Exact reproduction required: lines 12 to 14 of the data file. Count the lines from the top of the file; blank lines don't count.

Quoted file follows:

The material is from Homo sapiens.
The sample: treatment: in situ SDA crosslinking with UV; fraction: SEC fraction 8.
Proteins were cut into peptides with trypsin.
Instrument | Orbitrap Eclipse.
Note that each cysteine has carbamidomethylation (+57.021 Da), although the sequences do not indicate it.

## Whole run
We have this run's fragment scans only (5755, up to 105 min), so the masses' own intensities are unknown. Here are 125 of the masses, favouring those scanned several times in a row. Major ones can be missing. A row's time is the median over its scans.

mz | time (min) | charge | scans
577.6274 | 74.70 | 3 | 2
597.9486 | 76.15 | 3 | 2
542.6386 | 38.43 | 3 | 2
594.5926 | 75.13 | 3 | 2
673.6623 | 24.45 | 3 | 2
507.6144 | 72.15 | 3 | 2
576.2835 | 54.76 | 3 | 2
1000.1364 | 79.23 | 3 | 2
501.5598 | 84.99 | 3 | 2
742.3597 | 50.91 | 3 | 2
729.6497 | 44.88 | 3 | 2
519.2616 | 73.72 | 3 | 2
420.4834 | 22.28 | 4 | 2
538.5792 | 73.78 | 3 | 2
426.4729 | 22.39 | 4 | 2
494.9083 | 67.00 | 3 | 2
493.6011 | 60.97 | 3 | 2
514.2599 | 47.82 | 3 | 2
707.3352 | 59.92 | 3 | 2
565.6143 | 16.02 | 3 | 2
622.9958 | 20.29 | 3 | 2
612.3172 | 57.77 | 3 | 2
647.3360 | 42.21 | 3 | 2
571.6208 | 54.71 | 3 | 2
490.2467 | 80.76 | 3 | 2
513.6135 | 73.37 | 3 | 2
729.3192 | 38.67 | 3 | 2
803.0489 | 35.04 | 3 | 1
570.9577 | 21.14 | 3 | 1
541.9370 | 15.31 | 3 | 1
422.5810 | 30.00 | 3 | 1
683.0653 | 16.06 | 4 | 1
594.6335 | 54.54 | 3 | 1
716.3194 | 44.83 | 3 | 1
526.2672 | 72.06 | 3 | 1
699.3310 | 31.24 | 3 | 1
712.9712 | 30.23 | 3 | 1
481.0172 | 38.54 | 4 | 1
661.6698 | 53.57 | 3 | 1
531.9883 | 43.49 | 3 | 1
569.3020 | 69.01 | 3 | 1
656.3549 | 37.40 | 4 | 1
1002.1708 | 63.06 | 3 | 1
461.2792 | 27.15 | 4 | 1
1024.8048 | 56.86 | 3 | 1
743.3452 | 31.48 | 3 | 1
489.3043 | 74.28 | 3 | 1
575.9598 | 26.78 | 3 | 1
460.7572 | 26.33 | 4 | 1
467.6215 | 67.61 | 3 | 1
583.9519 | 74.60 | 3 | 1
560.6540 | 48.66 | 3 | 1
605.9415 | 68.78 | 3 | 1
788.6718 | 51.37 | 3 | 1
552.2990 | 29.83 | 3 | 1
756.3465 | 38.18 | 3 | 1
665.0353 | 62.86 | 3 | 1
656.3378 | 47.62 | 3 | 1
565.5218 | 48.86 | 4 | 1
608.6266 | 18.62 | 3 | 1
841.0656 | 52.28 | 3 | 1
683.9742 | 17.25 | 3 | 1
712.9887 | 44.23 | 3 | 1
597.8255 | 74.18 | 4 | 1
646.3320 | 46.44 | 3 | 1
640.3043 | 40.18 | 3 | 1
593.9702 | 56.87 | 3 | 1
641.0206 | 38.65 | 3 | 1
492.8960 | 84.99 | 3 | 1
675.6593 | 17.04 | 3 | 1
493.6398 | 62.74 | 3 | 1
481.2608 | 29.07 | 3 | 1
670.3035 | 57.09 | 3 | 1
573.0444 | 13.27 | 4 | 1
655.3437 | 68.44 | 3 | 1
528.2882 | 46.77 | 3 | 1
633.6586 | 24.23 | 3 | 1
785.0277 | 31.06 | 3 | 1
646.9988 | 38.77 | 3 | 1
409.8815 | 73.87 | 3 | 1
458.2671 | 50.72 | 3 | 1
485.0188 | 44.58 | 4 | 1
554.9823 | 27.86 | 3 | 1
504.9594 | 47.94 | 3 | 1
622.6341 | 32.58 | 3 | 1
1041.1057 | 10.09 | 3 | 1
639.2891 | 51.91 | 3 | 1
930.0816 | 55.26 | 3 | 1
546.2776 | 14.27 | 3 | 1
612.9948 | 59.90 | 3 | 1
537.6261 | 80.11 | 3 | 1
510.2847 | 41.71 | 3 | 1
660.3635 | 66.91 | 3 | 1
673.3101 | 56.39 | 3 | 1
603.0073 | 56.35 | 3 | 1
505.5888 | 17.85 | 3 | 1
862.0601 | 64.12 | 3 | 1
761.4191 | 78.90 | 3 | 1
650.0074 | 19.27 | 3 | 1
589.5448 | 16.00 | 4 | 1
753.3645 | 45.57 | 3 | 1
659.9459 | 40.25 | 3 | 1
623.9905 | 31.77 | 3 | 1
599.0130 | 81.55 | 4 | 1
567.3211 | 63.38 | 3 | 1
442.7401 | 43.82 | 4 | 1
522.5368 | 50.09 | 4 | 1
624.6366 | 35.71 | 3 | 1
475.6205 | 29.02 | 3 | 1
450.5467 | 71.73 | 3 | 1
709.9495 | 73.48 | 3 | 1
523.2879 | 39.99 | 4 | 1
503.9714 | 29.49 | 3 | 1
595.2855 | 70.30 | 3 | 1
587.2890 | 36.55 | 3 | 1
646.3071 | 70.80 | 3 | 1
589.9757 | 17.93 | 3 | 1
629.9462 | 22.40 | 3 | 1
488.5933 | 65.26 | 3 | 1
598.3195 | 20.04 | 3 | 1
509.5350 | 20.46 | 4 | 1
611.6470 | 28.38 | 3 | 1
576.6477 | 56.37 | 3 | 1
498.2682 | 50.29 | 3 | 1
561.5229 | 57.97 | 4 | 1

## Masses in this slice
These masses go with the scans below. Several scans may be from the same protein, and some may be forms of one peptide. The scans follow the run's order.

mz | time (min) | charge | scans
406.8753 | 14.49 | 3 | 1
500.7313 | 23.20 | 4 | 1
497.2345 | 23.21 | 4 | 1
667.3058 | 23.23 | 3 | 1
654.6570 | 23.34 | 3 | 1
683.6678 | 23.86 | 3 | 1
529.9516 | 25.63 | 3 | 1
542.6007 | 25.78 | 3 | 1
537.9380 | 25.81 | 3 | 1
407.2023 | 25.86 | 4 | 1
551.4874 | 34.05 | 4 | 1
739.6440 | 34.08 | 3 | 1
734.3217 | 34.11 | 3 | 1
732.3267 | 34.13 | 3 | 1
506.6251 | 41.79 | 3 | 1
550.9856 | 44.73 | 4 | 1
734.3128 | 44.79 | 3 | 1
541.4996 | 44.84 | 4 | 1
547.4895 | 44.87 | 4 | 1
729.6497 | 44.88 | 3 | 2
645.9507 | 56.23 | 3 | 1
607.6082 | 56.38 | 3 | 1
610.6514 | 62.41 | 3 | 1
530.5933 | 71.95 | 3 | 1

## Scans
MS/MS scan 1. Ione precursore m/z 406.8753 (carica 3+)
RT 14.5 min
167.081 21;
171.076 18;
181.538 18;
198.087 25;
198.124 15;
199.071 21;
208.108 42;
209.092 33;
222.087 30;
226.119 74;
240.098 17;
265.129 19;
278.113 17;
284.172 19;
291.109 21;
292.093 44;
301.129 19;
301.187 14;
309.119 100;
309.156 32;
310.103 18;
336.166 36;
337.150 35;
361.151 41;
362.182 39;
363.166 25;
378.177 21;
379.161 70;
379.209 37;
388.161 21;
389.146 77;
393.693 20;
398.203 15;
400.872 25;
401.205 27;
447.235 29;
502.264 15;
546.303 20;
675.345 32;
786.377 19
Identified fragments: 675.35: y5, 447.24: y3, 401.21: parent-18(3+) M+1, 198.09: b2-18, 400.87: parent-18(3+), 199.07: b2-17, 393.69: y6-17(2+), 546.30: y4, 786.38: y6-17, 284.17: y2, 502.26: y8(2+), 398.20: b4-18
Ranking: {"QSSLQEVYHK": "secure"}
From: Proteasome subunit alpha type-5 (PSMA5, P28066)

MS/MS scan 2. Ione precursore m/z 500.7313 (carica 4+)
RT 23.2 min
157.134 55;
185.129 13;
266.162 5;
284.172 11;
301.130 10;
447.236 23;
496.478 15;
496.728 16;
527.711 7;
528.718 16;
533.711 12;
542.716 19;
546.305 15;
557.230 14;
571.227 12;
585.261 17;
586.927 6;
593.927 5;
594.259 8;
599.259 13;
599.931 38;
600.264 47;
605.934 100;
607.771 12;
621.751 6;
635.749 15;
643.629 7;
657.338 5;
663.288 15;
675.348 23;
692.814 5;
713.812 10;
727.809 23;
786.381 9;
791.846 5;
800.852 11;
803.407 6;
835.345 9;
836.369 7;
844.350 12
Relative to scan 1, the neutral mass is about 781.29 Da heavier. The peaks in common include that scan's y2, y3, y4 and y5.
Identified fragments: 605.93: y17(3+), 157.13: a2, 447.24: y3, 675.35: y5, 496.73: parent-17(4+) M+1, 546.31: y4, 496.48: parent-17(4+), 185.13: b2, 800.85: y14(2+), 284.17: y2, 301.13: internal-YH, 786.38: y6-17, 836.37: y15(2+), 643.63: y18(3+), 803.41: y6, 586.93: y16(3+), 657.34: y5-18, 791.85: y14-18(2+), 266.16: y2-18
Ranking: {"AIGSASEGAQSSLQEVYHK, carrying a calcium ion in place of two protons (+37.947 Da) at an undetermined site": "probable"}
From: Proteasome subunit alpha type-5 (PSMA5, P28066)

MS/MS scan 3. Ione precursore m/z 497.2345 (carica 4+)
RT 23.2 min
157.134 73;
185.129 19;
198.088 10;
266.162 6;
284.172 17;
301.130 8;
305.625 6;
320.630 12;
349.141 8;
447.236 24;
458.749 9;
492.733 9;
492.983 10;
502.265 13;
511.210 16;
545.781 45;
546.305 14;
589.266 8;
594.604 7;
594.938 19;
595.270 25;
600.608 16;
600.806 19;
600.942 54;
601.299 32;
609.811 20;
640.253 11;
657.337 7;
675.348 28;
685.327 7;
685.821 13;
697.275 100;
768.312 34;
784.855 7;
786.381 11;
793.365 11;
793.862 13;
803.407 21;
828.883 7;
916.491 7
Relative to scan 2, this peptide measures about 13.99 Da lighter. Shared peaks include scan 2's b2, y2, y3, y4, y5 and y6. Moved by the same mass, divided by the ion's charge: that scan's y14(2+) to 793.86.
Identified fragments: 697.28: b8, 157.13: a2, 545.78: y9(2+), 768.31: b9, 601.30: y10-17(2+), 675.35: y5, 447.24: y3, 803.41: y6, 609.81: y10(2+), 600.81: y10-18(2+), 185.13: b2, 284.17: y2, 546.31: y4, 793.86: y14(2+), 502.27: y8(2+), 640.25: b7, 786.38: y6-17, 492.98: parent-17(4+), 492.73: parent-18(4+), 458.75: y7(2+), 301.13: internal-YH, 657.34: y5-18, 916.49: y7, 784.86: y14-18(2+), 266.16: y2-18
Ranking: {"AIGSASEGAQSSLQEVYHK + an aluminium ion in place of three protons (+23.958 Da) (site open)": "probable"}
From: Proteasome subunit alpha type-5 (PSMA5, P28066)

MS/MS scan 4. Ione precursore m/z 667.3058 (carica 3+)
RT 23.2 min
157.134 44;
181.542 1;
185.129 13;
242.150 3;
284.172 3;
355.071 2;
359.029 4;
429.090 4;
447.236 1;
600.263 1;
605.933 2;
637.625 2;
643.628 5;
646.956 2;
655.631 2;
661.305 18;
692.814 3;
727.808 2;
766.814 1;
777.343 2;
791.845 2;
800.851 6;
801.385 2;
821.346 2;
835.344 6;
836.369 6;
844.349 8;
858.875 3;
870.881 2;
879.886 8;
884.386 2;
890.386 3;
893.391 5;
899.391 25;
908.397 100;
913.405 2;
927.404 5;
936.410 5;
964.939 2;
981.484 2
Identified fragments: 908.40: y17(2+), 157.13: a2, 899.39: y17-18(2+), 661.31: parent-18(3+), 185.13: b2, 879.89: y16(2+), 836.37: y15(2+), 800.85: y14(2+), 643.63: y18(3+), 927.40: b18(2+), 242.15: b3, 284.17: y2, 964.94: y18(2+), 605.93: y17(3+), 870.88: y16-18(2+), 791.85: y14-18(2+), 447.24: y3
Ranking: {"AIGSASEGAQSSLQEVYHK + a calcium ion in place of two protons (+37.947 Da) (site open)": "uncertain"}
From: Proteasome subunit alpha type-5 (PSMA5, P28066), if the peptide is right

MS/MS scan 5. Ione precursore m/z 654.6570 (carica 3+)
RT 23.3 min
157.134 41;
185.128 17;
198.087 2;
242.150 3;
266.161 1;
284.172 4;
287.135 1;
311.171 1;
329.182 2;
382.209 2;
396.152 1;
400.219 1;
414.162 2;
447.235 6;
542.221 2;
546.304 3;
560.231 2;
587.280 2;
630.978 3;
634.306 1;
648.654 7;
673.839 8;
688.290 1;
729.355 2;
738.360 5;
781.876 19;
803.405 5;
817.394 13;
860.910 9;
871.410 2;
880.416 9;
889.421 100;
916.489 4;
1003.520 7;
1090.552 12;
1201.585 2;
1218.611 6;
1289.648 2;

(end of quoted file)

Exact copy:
594.5926 | 75.13 | 3 | 2
673.6623 | 24.45 | 3 | 2
507.6144 | 72.15 | 3 | 2